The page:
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YMMV / Ulysses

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  • Critical Dissonance: Regarded as one of the most important novels of the 20th Century by critics and literary scholars, but lots of general readers find it difficult to get through.
  • Epileptic Trees: There are numerous fan theories about the identity of the mysterious man in the brown macintosh, and some of them are downright bizarre. Some have suggested that he's God, Satan, the Grim Reaper, Hermes, the ghost of Leopold's father, or possibly just one of the many minor characters mentioned in various other chapters. Vladimir Nabokov speculated that it's James Joyce making a Creator Cameo.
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  • Harsher in Hindsight: At one point during the extended dream sequence in "Circe", Bloom is accused of sexual harassment by various female acquaintances in a surreal courtroom sequence. After one woman shares her stories about his lecherous behavior, several other women jump up and shout "Me too!" while brandishing dirty letters that he sent them.
  • Hilarious in Hindsight:
  • True Art Is Incomprehensible: Or at least difficult as hell for the unprepared.
    • Special mentions for Proteus, Oxen of the Sun, and Penelope. Dear God, Penelope.
  • Values Dissonance: We never learn exactly how old Edy Boardman, Cissy Caffrey and Gertie MacDowell are—but considering Edy has a younger brother who's still a toddler, it's very likely that they're younger than 17. Ulysses was written when the age of consent in Ireland was still 16, and the story takes place around 30 years after it was raised from 13. At the time, readers probably objected more to the voyeurism and masturbation in "Nausicaa" than to the fact that Leopold Bloom was (possibly) masturbating to an underaged girl.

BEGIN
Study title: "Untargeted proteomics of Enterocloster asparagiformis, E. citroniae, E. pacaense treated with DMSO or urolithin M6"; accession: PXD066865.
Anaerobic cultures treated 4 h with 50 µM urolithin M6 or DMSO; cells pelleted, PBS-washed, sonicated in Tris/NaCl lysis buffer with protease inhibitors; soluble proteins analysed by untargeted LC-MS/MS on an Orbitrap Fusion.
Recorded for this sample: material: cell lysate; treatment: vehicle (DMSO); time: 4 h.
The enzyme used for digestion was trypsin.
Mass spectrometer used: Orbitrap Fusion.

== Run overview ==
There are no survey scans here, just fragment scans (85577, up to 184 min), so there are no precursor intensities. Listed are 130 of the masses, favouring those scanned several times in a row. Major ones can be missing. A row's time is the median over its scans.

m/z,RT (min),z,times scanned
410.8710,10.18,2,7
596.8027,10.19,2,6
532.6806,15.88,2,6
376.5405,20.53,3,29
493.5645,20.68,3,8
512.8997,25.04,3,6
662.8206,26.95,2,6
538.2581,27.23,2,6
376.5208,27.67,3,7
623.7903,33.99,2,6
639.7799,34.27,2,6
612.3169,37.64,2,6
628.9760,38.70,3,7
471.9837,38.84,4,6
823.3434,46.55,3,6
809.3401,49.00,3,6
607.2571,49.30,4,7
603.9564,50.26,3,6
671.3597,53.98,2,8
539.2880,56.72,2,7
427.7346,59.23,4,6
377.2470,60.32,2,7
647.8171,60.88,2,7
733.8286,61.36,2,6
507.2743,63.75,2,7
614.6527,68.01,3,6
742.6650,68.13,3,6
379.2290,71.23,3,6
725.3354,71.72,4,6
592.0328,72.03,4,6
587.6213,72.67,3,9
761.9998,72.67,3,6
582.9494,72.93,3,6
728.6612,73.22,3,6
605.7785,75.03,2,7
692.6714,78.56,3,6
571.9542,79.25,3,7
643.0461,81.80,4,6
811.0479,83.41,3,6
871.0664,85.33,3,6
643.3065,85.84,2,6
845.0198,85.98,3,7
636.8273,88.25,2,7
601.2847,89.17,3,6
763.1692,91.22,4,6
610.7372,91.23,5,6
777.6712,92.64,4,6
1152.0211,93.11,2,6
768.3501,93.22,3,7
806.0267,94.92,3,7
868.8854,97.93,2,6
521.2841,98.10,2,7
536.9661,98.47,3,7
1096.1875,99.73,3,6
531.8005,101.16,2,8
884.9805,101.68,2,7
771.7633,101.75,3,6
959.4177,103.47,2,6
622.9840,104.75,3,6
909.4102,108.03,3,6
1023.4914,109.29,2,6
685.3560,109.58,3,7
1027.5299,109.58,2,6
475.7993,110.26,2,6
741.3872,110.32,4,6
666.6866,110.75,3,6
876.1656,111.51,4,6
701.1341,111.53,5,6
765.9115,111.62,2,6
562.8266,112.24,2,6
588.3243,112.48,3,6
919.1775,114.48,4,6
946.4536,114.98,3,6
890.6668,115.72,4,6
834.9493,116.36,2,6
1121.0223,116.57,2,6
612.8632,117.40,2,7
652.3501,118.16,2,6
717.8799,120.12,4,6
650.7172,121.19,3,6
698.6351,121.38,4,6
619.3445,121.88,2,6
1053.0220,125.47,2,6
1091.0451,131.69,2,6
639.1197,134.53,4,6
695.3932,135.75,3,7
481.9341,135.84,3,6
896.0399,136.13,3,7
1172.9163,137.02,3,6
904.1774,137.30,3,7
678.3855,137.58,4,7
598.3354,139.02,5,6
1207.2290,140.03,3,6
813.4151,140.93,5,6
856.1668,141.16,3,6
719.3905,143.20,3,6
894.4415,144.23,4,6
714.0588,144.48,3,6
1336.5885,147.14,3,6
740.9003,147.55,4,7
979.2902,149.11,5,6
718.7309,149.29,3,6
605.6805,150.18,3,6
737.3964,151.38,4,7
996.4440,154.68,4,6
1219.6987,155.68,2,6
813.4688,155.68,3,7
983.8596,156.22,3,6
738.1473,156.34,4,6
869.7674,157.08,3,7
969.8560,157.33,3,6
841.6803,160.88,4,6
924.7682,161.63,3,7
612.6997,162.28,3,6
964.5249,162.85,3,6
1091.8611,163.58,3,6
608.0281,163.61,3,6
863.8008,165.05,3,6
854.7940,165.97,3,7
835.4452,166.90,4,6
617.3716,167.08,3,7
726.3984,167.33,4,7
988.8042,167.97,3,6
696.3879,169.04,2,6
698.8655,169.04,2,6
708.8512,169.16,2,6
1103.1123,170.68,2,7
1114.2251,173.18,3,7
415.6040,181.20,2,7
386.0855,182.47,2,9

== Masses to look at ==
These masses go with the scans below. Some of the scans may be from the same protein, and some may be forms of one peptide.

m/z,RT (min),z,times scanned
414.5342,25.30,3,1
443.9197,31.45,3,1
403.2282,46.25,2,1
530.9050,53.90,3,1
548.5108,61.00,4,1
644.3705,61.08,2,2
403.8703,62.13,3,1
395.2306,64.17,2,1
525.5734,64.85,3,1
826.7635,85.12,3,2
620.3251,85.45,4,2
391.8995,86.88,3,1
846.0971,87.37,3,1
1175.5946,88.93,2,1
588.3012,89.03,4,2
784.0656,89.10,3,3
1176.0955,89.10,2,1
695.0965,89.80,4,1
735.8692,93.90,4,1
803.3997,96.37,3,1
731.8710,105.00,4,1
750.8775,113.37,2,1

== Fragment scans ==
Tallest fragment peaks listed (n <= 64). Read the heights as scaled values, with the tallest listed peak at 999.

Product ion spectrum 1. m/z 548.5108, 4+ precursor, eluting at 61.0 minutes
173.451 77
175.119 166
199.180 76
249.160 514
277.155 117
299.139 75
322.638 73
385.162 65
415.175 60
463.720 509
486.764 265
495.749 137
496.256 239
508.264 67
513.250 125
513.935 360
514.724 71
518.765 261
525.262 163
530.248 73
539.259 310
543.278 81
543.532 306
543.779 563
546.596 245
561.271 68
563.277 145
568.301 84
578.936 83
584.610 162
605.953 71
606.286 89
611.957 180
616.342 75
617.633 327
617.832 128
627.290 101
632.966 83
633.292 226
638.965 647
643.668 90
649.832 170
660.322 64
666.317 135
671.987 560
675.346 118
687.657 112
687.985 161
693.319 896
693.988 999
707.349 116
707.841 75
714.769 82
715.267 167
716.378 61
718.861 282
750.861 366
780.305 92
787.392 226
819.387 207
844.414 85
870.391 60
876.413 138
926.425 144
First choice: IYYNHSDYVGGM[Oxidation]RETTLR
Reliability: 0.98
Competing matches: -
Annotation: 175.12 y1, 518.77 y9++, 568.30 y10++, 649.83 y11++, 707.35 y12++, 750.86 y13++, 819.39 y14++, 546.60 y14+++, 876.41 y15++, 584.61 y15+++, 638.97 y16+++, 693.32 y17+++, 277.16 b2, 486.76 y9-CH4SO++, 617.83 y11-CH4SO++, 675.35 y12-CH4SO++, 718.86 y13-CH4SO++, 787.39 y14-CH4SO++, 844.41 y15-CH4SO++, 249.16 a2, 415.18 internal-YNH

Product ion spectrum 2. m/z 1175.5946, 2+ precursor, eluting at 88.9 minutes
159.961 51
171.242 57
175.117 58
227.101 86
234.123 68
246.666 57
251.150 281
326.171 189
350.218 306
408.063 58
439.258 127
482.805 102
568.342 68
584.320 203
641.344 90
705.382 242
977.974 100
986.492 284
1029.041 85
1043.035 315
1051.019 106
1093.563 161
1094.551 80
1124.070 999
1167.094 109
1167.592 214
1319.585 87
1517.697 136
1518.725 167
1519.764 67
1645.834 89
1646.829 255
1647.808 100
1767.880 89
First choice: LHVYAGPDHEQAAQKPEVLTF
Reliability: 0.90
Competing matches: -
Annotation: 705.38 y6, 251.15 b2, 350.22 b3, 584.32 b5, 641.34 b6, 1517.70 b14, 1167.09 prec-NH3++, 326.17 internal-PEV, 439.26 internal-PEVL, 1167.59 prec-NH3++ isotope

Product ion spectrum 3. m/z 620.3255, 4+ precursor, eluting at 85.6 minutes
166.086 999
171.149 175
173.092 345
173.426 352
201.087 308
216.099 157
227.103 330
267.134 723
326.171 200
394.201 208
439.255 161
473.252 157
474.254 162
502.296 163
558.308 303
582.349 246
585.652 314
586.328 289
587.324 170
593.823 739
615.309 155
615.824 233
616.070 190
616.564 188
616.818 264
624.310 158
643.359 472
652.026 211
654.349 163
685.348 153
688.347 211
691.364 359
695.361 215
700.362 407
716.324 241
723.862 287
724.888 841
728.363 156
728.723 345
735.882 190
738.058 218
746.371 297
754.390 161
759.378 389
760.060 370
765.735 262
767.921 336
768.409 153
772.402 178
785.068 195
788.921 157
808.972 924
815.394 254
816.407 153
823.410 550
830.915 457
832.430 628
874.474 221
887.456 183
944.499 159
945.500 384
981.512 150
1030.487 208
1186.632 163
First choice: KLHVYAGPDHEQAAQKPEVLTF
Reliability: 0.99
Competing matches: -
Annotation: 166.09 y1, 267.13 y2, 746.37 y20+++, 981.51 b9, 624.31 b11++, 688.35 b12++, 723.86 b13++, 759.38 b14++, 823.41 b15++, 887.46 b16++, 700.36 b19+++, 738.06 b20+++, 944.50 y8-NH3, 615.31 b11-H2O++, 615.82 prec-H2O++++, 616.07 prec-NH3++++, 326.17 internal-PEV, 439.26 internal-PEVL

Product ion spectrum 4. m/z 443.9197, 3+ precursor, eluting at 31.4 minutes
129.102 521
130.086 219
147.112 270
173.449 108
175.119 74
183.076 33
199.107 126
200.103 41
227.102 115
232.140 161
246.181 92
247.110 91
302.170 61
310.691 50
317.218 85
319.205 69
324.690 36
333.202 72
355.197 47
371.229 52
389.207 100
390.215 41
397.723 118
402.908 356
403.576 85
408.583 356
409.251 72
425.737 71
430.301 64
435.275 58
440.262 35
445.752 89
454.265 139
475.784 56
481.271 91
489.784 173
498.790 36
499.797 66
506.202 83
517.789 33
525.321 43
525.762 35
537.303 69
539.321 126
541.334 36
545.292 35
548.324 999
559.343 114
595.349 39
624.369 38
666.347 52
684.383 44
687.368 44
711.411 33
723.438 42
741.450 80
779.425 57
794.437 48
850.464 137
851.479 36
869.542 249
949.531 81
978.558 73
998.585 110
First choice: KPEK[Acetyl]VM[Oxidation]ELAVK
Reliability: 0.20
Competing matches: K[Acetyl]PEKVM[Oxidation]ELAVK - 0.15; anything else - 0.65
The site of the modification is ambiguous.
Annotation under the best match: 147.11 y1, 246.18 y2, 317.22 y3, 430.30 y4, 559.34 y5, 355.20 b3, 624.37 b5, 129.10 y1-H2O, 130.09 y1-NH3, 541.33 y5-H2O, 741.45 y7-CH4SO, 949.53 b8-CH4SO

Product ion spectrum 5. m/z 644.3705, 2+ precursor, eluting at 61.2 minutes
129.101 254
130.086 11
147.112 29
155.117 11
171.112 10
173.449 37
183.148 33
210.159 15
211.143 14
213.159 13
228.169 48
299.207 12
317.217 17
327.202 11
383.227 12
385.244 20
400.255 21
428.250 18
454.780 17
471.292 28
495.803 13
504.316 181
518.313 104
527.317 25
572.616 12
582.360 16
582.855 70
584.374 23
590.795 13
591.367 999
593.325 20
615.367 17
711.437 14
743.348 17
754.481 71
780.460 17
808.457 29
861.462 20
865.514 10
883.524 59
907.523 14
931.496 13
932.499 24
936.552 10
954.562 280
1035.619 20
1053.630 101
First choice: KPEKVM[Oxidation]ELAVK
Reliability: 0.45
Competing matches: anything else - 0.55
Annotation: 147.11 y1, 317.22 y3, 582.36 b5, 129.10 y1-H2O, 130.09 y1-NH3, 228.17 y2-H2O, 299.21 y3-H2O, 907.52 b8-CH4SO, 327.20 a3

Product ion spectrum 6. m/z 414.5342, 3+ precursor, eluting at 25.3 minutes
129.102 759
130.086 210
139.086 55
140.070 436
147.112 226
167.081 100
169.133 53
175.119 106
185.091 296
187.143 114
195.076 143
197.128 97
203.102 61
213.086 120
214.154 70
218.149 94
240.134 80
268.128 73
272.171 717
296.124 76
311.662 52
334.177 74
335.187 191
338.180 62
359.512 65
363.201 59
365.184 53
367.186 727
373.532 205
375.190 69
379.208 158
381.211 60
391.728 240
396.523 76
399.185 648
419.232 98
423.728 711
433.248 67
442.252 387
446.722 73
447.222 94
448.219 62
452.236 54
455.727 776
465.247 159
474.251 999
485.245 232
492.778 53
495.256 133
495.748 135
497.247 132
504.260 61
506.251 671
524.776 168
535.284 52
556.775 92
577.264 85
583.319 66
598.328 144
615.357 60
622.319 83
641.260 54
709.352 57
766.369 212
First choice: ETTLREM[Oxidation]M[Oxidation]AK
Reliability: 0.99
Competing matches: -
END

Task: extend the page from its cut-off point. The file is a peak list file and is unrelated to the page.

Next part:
• The narration admits that 'Gerty would never see seventeen again', so she's not underage (Edy and Cissy might be, though).
  • Values Resonance: The book was written in the early 1920s, but its frank portrayal of antisemitism and Irish nationalism would seem a lot more timely in the wake of the Holocaust and the Irish Civil War in the ensuing years. Notably, the latter began just a few months after the book was published.
  • The Woobie: Bloom and Dedalus, though in different ways. With Stephen it's a bit more obvious if you've read 'Portrait of the Artist', where he seems more of a failure. Bloom has it bad too, between having a dead father and son, being a Jew at a highly anti-semitic period in Ireland and generally being an outcast to most of the citizens.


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